With all due respect… you’re wrong
This article examines expert advice following a national supreme court ruling that left one company unable to take advantage of international convention to limit its liability
With all due respect…you’re wrong
In the last article I highlighted the recent increases under the 1976 Limitation Convention which, for vessels under 2,000 grt, now takes their limitation cap protection from claims to around US$3m. The right to limit is important because otherwise the damage that can be caused by one small vessel can give rise to disproportionate liability.
However, in a recent case before the Supreme Court of Mexico, a supply vessel operated by a Bourbon Group joint venture sought to limit its liability under the convention, as applied under Mexican law, but, perversely, was not allowed to do so.
With due respect to the learned Mexican judges, their decision represents a failure to apply the compensation scheme under the convention in the way IMO and the international community intended.
The case involved a collision between a 550dwt supply vessel and a rig in the Gulf of Mexico in 2010. To protect itself against large claims, the supply vessel’s owners started limitation proceedings in the Mexican courts anticipating, obviously, that they would be allowed to limit under the convention. The reasoning of the Supreme Court in rejecting this, by a majority, revolved around what might be described as the court’s unusual interpretation of Article 15(5)(b).
This sub-section provides that the convention shall not apply to platforms. The court concluded – and this is the surprising bit – that accordingly it could not protect the ship that hit the platform.
When one reflects on this in the context of an oilfield situation, where a supply vessel is on a scheduled run, such a result is to be regarded as particularly harsh. Offshore contracts under Supplytime or other wider oil major service agreements regularly contain knock for knock liability regimes ensuring that damages and losses lie entirely where they fall. In a well ordered oilfield legal set-up, these and other provisions should, ideally, serve to bind rig owners and supply vessel operators alike, while having the additional benefit of avoiding litigation and reducing insurance costs.
The Mexican case is a salutary lesson to all litigants that the outcome of court proceedings is never certain until the ink has dried on the final judgment.
Furthermore, that parties should think long and hard about what law and jurisdiction they put in their contracts or where they choose to pick their fights – that is, if they have a choice in the matter.
So what should operators do?
Here are a few suggestions, and please forgive me if they are legal rather than practical in nature, but no-one would thank me for suggesting how best to steer a vessel in close proximity to a rig.
Operators should revisit their contracts to ensure that liabilities are truly back-to-back and that any right of indemnity is preserved, to the extent possible, against the hirers in respect of rogue claims.
They should ensure, wherever possible (and I accept this is more in hope than expectation) that parent company guarantees are available in cases where the contracting party may not have a potentially sufficient deep pocket to reimburse large indemnity claims.
Where waivers of subrogation are given by the underwriters of contracting parties, they should call for these to be documented by the brokers and not rely upon the contractual undertaking to make good that arrangement.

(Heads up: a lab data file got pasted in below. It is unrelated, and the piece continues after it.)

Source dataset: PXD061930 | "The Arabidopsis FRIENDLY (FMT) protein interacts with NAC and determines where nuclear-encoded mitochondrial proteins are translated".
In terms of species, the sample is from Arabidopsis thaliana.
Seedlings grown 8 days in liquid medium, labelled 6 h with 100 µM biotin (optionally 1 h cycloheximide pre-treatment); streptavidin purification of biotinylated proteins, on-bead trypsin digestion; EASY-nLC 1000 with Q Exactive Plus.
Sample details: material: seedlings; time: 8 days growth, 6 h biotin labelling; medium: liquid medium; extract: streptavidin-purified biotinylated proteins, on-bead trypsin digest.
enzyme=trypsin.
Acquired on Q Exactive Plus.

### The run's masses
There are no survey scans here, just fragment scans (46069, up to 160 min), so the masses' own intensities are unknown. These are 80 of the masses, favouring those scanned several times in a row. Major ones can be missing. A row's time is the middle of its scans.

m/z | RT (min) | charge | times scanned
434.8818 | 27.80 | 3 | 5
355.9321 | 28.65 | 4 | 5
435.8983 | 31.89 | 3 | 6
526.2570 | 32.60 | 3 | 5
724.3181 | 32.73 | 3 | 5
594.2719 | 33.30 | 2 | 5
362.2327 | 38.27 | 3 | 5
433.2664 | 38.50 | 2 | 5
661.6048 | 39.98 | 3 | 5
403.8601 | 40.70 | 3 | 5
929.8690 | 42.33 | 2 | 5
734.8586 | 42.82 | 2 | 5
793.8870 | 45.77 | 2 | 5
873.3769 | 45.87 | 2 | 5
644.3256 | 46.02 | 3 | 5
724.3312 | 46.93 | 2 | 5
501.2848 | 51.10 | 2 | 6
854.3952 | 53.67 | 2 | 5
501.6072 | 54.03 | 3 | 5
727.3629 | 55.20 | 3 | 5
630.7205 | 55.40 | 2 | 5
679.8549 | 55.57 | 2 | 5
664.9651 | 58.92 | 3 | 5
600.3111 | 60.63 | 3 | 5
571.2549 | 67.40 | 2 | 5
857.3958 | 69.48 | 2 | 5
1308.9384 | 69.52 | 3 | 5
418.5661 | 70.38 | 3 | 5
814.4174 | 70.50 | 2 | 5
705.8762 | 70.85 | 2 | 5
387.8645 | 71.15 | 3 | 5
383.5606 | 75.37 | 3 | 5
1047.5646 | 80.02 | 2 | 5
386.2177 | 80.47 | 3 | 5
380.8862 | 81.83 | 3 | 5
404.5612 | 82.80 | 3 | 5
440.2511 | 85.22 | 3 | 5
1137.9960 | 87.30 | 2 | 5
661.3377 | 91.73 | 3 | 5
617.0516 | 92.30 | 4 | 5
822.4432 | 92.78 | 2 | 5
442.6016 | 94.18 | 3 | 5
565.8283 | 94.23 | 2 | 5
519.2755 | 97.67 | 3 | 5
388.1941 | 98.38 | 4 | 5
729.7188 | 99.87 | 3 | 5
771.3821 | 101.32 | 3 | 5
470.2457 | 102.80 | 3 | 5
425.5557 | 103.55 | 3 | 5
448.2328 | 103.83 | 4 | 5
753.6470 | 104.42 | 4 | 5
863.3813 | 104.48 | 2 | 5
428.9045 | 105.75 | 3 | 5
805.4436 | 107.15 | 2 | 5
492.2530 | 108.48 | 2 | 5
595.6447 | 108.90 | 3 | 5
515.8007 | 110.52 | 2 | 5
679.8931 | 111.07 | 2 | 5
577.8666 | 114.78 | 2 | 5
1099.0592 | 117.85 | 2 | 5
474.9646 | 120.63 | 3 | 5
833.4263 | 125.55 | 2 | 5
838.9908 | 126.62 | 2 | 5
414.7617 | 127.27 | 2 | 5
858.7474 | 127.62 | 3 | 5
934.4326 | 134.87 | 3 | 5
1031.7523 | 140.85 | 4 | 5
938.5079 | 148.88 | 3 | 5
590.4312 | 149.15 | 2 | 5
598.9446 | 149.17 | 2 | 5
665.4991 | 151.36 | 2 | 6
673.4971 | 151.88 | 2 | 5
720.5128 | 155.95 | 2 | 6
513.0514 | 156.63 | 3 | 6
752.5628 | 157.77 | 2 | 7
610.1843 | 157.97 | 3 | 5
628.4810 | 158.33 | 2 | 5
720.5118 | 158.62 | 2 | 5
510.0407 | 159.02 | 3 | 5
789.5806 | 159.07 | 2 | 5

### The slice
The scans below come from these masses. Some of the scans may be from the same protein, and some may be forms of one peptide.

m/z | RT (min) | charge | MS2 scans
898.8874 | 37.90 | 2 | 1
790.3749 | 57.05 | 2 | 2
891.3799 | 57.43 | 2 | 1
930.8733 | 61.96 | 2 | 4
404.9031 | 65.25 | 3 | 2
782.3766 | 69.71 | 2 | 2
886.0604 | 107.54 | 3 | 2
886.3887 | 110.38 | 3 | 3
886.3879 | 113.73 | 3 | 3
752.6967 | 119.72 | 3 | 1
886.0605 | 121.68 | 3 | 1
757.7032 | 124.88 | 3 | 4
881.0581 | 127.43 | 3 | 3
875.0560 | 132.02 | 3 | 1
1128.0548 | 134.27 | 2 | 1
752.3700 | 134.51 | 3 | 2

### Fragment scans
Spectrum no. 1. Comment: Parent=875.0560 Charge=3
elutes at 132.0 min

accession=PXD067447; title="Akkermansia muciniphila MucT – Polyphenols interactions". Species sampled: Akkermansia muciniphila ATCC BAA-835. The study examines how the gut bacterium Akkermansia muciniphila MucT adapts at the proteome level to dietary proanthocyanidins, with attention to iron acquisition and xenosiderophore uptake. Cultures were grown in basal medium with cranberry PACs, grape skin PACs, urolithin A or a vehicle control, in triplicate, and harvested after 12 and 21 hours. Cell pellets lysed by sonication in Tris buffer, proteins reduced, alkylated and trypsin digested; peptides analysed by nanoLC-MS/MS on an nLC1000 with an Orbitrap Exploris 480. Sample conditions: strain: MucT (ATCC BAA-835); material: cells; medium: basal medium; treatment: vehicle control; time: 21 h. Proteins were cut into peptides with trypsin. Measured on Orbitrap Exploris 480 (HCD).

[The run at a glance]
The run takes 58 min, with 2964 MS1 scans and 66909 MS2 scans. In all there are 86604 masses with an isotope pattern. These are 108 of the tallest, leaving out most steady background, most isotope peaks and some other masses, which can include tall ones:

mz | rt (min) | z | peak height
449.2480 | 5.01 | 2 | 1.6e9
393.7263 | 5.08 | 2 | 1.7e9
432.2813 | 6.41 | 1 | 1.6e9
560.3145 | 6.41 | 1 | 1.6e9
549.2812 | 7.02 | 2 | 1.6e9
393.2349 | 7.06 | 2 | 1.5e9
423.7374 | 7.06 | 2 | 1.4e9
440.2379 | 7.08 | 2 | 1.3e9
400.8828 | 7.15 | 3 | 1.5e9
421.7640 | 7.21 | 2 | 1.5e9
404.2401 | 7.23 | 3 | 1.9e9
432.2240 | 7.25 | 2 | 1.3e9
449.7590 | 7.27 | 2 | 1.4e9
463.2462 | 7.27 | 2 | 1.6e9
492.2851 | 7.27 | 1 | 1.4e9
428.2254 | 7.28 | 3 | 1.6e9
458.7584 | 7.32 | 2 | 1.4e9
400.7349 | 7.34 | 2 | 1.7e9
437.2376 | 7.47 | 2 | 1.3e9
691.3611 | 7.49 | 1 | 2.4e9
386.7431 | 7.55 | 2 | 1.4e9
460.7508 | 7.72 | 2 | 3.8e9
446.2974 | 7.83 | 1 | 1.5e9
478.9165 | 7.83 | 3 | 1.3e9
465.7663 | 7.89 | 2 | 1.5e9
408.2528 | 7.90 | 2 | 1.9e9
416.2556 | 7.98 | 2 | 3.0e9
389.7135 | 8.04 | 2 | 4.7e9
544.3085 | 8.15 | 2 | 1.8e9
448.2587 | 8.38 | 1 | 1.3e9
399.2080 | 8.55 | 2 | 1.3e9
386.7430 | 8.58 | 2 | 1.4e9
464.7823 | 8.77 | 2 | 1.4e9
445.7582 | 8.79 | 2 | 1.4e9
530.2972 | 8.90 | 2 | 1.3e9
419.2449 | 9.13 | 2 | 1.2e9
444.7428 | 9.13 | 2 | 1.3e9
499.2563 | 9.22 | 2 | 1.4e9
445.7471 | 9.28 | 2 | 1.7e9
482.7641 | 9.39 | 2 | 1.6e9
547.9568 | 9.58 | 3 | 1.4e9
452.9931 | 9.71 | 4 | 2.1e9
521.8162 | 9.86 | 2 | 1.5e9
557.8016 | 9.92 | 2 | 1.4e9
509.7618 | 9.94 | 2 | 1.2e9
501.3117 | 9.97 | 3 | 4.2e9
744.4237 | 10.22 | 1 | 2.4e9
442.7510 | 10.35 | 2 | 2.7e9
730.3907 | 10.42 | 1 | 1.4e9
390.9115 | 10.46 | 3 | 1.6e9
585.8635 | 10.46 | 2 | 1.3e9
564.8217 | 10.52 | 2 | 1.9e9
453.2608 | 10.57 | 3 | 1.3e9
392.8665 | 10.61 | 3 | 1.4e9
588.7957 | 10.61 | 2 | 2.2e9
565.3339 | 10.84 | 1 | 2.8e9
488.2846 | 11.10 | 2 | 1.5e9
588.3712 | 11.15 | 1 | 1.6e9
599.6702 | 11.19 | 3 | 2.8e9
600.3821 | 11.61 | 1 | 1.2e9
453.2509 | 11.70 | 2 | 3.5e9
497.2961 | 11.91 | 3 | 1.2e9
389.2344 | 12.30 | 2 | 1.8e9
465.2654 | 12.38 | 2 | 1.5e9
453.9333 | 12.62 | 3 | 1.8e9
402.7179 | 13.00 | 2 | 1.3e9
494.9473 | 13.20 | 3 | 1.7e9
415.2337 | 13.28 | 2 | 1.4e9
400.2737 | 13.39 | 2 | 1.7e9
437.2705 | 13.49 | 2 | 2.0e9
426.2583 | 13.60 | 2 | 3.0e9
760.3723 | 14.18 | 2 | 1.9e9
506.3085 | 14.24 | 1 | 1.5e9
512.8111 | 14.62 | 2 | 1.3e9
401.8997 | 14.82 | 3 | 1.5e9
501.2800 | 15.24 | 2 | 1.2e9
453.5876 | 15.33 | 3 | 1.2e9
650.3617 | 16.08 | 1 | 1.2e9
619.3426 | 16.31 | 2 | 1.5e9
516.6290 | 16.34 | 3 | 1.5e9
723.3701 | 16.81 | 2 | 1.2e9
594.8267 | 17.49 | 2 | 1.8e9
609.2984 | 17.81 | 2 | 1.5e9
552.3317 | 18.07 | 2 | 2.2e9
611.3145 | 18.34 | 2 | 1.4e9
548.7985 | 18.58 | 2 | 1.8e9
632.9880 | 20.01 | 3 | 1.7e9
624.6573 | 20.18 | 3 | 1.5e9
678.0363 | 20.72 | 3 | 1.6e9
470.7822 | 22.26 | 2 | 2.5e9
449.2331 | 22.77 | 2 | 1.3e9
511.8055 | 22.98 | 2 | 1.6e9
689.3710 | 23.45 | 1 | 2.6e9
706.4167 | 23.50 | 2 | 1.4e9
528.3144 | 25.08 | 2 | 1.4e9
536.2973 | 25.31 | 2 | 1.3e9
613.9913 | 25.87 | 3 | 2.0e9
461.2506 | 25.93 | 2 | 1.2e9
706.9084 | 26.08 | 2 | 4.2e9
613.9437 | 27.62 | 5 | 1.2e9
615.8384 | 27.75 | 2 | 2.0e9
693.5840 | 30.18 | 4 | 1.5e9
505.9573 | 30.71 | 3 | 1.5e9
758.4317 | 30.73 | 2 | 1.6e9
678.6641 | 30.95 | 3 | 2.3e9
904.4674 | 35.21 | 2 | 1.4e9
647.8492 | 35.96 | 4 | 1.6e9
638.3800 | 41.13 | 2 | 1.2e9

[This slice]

Close attention should be given to the scope of the hirer ‘group’ so as to ensure all potential stakeholder companies are named or classed to minimise the risk of a claim being brought by third parties.
One also needs to stand back and ask the questions: what scope is there for tort claim from stakeholders? Are we indemnified against that, and what is the extent of our liability if not?
On a more practical level, one is bound to wonder whether decisions such as that in Mexico will tempt operators back into the habit of forming one-ship companies for their fleets: by doing so operators limit the ability of claimants to seek security for their claims, restricting ideally the scope of security to the value (or damaged value) of the vessel responsible – and as the saying goes, a marine claim is only as good as the available security.
Lastly, since these risks are typically insured on fixed premium terms by International Group Clubs or other underwriters, there is much to be said for limiting the insurance indemnity insofar as allowed under the service contract. I am not suggesting this would have helped in the Mexican case, but we handled an incident last year where claims potentially exceeded the policy limit which was circa US$50m. This was a useful negotiating factor in tempering the enthusiasm of the claimants and helped bring about a resolution that might not otherwise have been available.
Finally, a word on legal tactics. When the 1976 convention was first introduced, but not yet widely adopted, parties indulged in forum shopping to take advantage of the difference between the new limits and the much lower ones applicable under the old 1957 convention.
It was great work for the lawyers.
The 1976 convention limits created in time a level playing field, but have themselves now been upwardly revised three times. However, adoption of the revised limits has been inconsistent.
Thus, in Mexico the cap in this case was around US$200,000, whereas in other jurisdictions it might have been US$1.5m, and under the latest provision will be about US$3m. Perhaps parties will today again be tempted to cast around for the most advantageous jurisdiction – at least in tort cases.
Simon Tatham is a partner at Tatham Law and founder member of the www.tugadvise.com service. He has more than 30 years’ experience of shipping law.